UPDATE: Amy Gutmann and Dennis Thompson discussed compromise and Congressional gridlock with Andrea Mitchell at the National Constitution Center on May 2. Listen to the full podcast: Is compromise a dirty word? Speaker John Boehner spoke for many politicians running for office when he declared “I reject the word.” In the past, political leaders in […]
Too often in American politics, a critic of something the Supreme Court has done or that it might do makes a complaint about “unelected judges” overturning the work of elected legislatures.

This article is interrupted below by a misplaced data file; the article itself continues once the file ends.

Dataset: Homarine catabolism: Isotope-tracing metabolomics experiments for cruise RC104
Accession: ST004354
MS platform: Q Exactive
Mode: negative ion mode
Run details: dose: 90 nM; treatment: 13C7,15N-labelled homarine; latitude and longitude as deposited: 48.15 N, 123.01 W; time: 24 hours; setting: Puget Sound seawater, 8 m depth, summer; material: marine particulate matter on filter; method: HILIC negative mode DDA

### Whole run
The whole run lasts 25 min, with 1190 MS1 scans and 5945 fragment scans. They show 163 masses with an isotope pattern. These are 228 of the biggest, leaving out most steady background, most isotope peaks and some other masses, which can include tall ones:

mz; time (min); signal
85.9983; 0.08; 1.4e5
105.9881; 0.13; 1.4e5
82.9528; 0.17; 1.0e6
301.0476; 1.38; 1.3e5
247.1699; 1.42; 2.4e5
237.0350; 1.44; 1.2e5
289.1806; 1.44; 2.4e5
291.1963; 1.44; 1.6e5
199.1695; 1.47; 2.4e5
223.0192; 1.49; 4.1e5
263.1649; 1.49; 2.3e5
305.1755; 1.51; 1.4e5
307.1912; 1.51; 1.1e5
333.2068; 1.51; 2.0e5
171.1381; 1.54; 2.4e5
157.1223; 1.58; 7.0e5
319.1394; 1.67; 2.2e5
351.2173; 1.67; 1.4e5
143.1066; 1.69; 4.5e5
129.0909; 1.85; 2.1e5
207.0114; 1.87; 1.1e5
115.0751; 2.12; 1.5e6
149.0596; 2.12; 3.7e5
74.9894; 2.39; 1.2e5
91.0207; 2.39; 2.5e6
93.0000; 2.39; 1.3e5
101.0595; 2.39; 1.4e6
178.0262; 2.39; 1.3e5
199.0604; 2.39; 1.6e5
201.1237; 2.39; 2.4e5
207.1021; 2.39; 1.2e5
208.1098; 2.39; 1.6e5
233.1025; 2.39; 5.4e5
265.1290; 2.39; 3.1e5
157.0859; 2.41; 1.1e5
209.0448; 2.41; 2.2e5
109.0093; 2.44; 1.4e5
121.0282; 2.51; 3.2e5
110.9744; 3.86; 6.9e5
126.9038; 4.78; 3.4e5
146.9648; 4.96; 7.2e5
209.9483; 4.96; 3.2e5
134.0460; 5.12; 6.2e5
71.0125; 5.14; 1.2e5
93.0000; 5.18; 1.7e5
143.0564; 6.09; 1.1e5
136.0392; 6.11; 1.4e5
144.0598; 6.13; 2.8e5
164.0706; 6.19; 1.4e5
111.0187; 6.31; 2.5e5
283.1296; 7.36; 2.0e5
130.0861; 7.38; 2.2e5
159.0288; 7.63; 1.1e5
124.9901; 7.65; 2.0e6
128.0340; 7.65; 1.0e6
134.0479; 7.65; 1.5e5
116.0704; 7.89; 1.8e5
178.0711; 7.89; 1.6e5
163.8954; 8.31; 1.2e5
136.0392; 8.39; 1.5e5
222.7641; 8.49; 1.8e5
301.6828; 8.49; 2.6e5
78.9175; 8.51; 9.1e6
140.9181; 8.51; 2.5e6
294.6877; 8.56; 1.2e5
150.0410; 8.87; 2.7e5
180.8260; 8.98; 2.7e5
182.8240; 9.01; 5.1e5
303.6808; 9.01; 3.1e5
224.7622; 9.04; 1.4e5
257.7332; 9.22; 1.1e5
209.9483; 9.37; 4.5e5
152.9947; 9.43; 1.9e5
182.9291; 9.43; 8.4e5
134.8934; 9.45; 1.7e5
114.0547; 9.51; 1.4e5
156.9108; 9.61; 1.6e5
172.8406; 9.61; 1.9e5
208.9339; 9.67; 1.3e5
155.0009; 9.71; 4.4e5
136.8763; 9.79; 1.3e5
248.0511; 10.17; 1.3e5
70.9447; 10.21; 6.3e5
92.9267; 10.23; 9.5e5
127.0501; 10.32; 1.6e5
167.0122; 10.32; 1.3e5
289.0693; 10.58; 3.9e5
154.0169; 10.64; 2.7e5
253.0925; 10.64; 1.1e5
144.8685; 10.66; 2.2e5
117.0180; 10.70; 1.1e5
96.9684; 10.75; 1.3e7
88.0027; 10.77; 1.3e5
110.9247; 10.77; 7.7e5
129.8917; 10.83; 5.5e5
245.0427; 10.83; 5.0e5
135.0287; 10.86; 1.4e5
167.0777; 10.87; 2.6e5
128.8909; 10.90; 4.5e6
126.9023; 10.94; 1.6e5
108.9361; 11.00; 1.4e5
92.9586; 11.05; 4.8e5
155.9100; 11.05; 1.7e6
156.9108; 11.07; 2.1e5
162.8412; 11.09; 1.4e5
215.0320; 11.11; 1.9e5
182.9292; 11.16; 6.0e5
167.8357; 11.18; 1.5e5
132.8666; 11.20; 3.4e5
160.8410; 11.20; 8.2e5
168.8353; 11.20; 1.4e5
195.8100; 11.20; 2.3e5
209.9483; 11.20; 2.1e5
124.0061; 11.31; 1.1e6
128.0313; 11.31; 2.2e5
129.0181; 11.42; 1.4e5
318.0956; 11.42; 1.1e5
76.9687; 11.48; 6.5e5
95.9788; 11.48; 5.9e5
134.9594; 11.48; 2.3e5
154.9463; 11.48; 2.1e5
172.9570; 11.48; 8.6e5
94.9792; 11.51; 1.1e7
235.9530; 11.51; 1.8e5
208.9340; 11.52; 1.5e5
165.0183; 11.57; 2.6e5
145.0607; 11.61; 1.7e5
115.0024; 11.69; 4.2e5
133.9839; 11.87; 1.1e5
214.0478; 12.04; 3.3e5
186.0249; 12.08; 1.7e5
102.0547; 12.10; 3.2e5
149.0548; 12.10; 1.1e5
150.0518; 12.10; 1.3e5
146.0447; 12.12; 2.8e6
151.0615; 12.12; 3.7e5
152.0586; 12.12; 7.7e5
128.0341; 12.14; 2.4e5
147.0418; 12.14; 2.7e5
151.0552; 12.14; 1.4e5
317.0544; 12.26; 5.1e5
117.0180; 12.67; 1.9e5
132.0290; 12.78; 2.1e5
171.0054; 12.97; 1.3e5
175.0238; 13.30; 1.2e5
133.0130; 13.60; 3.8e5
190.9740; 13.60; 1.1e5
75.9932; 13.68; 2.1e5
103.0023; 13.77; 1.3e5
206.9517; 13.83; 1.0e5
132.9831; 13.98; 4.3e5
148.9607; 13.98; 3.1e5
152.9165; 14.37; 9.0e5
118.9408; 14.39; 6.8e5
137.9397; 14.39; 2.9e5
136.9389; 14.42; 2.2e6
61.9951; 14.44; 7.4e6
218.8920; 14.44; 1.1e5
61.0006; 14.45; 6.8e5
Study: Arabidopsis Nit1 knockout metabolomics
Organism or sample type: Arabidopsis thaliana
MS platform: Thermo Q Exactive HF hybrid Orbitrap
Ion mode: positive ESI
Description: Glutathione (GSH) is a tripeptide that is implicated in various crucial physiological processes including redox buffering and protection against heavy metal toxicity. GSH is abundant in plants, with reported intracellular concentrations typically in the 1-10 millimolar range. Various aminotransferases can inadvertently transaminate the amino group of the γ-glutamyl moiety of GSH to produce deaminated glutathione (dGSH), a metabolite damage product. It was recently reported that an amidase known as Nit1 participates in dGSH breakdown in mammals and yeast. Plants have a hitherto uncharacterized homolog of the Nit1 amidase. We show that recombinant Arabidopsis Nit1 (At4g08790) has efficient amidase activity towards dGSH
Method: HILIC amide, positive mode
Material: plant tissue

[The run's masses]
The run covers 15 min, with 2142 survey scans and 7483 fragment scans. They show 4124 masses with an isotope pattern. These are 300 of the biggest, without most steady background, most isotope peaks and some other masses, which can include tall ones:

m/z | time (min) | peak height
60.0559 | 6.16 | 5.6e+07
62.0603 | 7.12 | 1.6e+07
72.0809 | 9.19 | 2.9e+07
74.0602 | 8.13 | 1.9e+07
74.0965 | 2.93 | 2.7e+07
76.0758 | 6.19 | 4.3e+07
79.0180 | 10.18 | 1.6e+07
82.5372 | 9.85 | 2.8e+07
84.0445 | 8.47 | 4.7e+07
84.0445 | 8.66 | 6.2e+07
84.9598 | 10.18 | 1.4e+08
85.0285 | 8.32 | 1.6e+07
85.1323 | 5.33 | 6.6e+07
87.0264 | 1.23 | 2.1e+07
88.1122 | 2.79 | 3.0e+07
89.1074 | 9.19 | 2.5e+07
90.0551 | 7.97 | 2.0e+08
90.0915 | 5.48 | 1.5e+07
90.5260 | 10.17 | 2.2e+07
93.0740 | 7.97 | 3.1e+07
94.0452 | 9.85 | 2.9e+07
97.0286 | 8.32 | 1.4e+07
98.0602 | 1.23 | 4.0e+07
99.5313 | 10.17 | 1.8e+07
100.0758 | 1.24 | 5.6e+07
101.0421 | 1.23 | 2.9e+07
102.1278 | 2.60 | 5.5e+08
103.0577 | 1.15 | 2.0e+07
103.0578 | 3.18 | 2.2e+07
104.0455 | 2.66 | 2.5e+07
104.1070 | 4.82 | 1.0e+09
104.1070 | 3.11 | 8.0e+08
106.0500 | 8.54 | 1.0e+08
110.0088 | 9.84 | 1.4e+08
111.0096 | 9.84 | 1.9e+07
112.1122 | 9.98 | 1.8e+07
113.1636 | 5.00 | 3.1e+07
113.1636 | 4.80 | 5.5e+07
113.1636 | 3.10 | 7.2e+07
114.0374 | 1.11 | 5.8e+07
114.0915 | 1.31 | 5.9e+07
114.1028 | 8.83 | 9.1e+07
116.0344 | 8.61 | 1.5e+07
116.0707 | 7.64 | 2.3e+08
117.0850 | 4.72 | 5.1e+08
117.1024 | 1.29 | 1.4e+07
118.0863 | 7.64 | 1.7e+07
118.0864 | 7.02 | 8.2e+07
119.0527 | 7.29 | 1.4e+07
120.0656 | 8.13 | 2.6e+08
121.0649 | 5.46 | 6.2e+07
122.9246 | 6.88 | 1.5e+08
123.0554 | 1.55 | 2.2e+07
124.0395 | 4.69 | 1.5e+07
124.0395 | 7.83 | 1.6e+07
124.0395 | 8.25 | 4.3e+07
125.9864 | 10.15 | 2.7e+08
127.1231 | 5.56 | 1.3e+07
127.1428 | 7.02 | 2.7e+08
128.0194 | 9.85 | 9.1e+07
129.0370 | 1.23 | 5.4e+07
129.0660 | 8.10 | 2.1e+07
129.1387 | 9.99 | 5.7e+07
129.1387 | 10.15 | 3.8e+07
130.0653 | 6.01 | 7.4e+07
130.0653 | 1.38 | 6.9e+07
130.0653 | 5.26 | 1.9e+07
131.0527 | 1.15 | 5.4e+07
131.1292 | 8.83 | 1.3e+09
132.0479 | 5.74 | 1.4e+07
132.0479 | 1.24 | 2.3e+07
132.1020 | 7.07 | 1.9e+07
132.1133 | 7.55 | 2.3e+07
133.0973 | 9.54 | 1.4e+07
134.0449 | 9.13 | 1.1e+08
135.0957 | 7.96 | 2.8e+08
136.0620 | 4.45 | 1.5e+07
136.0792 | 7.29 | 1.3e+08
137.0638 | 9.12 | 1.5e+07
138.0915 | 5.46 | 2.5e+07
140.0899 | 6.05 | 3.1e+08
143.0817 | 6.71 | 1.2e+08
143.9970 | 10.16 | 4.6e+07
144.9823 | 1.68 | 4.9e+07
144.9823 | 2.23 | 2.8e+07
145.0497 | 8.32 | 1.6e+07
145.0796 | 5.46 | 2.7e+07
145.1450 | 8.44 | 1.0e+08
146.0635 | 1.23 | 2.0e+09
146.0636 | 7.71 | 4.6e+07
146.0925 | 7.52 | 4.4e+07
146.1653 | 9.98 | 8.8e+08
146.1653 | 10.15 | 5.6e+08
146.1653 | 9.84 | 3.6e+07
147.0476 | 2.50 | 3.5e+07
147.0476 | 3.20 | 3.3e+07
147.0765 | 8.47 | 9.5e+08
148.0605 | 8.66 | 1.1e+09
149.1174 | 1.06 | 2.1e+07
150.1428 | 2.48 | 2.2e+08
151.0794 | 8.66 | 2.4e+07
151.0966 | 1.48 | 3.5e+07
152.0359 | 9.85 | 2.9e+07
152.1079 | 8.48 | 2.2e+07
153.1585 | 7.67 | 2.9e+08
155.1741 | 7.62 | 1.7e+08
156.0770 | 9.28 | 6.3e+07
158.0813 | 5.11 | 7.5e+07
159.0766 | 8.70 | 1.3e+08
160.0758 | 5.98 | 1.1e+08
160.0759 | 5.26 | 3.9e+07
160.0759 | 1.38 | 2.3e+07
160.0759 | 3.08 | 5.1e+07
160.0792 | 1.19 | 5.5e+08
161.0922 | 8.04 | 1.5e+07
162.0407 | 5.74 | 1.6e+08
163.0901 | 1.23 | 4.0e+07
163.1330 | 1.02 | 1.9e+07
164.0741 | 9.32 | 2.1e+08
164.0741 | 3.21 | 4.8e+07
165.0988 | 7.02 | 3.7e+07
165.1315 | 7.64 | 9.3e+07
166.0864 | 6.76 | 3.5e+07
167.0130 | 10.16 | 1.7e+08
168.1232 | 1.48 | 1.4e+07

Like the issue of civil rights in the 1860s and ‘70s, healthcare in 2012 has become the terrain upon which the battle over centralized power is being fought.
The want of a central authority over commercial affairs was one of the major weaknesses of the Articles of Confederation, and a central animating purpose behind the Constitutional Convention that convened in Philadelphia in the summer of 1787.
Amid sure signs that the Supreme Court Justices are deeply interested in the constitutionality of the new health care law’s key sections, and definite signs that they have been studying up for the task, they moved on Monday to get beyond the preliminaries and get set for Tuesday’s crucial two-hour hearing.